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Steel News September 21, 2020 02:40:44 AM

GAO Recommends Changes to Tariff Exemption Application Process

Paul Ploumis
ScrapMonster Author
In addition, the GAO said that Commerce did not make a decision on requests within its timeliness guidelines 79 percent of the time and, as of late 2019, had a backlog of 28,000 applications.
GAO Recommends Changes to Tariff Exemption Application Process

SEATTLE (Scrap Monster): The Department of Commerce should improve the system that companies use to seek relief from Section 232 steel and aluminum tariffs, the Government Accountability Office (GAO) concluded in a report released in September.

Businesses who need steel and aluminum products that are not available domestically can apply for tariff exemptions. In an analysis of 106,000 such requests between March 2018 and November 2019, the GAO found that the Commerce Department rejected 19,000 “prior to decision due to incorrect or incomplete information. Although rejections may delay relief for requesters and can increase work for Commerce, the agency has not identified, analyzed, or taken steps to fully address the causes of these submission errors.”

In addition, the GAO said that Commerce did not make a decision on requests within its timeliness guidelines 79 percent of the time and, as of late 2019, had a backlog of 28,000 applications. As a result, Congress’ investigative arm recommended that the agency identify, analyze, and respond to factors in the process that may cause submission errors, as well as take steps to improve timeliness of exclusion request decisions and address the backlog.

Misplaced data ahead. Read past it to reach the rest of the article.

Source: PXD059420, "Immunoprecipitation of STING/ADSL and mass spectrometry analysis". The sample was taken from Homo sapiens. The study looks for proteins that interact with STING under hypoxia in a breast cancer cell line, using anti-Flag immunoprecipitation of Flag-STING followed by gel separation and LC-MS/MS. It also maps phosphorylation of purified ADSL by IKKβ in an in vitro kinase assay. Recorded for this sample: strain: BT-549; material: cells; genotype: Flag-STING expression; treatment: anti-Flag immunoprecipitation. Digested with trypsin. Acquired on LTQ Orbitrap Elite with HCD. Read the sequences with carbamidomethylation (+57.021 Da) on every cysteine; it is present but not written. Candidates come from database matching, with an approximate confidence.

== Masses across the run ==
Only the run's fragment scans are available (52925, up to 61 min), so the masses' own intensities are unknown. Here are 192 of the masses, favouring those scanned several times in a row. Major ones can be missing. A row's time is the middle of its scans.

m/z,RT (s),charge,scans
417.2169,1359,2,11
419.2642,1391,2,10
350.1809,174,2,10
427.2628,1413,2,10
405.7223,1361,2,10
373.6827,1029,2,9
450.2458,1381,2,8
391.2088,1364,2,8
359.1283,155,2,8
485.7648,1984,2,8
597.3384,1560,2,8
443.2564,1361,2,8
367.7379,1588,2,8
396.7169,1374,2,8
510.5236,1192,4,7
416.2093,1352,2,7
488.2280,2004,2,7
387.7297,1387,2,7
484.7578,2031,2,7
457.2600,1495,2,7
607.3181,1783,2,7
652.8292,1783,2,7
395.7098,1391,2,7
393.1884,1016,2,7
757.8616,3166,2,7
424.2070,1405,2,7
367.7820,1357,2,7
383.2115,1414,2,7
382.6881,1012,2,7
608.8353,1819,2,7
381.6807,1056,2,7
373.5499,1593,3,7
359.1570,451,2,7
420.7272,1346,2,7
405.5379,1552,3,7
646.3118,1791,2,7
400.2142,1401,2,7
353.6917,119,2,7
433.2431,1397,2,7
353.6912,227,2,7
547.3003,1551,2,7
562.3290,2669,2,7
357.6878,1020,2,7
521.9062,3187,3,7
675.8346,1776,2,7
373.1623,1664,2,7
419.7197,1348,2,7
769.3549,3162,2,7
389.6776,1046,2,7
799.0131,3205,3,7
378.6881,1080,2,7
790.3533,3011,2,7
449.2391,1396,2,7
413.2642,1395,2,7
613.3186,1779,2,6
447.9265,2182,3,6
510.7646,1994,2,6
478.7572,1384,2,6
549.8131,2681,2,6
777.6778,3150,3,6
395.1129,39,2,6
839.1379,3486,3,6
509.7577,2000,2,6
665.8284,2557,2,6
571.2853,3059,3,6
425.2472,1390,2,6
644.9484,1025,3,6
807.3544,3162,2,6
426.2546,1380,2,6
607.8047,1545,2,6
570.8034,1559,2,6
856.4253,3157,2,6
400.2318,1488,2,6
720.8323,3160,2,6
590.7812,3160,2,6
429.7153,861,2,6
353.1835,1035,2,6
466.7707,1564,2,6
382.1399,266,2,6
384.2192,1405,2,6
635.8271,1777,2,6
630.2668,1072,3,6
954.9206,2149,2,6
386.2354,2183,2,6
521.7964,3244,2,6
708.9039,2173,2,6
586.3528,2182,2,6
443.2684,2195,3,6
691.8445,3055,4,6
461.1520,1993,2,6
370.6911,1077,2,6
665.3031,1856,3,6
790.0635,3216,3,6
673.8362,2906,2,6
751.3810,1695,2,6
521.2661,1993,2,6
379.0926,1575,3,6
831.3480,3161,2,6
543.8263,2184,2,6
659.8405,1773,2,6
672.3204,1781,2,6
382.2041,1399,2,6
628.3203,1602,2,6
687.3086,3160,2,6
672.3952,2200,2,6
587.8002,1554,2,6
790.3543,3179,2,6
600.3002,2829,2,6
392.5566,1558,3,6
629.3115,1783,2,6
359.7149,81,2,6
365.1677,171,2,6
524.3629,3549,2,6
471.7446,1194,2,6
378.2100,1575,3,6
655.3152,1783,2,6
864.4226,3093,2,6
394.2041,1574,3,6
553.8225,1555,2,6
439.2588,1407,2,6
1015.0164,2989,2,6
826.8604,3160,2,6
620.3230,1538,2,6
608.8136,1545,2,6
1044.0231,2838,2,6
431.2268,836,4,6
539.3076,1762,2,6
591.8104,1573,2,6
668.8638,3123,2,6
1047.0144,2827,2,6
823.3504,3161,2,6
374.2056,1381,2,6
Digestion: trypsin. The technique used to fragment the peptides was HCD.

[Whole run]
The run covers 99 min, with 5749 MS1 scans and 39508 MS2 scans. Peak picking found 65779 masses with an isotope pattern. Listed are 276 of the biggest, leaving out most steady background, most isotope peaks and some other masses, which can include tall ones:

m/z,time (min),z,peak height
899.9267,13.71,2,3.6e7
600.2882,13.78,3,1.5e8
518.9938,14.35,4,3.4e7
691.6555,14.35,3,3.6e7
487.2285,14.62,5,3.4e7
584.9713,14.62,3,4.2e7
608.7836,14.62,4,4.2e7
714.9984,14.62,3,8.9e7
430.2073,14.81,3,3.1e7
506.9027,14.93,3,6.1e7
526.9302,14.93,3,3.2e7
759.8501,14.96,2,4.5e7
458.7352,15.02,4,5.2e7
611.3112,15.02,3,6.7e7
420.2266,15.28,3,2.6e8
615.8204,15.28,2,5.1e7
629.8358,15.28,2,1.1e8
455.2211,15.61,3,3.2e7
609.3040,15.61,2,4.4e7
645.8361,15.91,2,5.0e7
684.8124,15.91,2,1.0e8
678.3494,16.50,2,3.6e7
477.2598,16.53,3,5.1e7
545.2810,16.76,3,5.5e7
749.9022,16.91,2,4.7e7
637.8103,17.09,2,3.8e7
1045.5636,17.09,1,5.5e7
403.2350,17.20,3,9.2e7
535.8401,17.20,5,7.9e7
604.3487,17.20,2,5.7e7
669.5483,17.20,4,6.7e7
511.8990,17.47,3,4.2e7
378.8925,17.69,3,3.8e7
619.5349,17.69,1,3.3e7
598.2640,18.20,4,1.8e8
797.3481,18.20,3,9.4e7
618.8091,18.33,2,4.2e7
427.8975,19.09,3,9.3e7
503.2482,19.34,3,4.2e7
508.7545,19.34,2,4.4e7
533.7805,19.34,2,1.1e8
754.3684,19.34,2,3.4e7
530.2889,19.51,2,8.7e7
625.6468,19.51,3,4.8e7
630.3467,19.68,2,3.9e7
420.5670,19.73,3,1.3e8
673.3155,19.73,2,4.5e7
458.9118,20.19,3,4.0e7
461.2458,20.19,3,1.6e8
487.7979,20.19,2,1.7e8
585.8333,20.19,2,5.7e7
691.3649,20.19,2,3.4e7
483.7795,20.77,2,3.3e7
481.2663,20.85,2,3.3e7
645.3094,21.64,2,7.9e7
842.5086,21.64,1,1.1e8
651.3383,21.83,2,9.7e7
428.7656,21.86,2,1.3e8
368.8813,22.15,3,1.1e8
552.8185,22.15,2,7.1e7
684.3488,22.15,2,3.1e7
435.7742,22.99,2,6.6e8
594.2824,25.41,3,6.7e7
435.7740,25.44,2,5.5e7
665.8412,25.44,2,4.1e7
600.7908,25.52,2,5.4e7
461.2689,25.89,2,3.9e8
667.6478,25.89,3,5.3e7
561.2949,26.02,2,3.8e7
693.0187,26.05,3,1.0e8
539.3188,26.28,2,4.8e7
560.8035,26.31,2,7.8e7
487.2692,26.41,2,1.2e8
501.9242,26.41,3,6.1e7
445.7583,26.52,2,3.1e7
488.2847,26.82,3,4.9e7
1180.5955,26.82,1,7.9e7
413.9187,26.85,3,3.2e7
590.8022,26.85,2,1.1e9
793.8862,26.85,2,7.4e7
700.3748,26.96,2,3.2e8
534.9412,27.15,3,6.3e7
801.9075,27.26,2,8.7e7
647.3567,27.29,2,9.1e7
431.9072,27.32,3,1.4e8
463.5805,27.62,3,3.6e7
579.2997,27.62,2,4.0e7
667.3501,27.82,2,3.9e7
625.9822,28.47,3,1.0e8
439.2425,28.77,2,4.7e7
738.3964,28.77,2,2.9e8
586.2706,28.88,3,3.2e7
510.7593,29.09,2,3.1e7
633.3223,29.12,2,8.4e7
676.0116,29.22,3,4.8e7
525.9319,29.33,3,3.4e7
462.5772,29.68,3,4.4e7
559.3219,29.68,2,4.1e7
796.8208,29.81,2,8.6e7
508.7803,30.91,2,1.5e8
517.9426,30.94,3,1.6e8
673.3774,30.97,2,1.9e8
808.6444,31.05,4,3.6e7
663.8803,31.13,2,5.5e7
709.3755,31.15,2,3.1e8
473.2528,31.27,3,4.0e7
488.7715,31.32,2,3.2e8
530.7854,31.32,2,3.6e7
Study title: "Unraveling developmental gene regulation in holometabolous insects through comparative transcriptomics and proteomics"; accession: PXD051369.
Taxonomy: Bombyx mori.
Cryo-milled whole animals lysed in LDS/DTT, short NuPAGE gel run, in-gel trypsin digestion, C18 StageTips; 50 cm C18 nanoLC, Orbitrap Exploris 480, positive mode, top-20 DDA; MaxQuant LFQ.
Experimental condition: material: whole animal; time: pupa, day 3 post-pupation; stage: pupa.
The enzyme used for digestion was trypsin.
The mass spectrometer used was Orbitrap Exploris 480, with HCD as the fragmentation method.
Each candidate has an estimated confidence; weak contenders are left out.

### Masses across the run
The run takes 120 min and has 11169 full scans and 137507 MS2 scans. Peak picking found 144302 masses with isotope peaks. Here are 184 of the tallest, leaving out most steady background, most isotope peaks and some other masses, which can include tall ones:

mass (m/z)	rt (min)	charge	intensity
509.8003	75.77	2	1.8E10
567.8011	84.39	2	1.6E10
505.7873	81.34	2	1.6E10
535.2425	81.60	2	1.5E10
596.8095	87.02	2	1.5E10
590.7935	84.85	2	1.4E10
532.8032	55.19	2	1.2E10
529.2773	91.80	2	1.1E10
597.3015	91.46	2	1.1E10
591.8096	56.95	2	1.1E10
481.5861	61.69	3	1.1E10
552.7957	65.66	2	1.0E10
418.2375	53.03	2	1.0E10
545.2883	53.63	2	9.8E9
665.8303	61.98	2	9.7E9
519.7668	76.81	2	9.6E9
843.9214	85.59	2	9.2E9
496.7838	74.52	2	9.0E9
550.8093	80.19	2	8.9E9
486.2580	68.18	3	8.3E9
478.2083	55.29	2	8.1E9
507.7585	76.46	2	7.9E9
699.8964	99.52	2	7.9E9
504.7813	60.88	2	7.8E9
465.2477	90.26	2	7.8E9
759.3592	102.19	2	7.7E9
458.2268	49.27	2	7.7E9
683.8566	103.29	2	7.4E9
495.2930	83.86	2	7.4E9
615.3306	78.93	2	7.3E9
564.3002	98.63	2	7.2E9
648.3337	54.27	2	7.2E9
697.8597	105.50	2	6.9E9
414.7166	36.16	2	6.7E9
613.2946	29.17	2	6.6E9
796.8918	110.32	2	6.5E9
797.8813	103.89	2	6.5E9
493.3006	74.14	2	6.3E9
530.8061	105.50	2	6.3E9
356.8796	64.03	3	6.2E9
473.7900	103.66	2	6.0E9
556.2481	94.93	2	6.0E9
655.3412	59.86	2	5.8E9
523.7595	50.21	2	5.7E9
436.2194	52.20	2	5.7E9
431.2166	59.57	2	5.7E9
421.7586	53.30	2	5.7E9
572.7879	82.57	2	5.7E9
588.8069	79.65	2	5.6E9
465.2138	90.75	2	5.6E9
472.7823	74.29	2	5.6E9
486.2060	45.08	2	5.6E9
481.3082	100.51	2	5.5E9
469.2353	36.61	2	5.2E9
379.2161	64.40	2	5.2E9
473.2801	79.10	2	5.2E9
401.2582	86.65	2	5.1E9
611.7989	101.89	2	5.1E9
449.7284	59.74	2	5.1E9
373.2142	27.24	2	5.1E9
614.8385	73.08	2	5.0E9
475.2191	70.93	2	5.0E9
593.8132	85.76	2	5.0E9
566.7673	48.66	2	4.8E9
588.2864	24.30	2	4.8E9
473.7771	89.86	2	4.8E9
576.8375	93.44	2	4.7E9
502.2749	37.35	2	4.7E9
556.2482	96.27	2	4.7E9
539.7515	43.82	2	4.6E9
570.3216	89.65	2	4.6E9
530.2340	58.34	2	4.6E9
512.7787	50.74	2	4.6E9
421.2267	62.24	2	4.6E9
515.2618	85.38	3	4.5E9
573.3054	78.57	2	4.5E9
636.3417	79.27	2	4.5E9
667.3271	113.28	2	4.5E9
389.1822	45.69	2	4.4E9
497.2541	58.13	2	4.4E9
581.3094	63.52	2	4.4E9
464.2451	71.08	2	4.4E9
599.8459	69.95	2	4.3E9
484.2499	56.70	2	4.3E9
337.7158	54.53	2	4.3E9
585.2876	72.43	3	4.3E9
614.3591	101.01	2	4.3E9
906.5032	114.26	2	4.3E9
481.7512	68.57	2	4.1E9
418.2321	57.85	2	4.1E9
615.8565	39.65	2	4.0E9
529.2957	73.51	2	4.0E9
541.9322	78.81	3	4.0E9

Finally, the GAO reported that the Commerce Department has not measured the impact of tariffs and noted that, “Without assigning responsibility for conducting regular reviews and documenting the results, Commerce may be unable to consistently assess if adjustments to the tariffs are needed.” It recommended that the agency should assign responsibility for reviewing the tariffs’ impact and documenting the results.

The Department of Commerce concurred with all three recommendations.

Courtesy: AIIS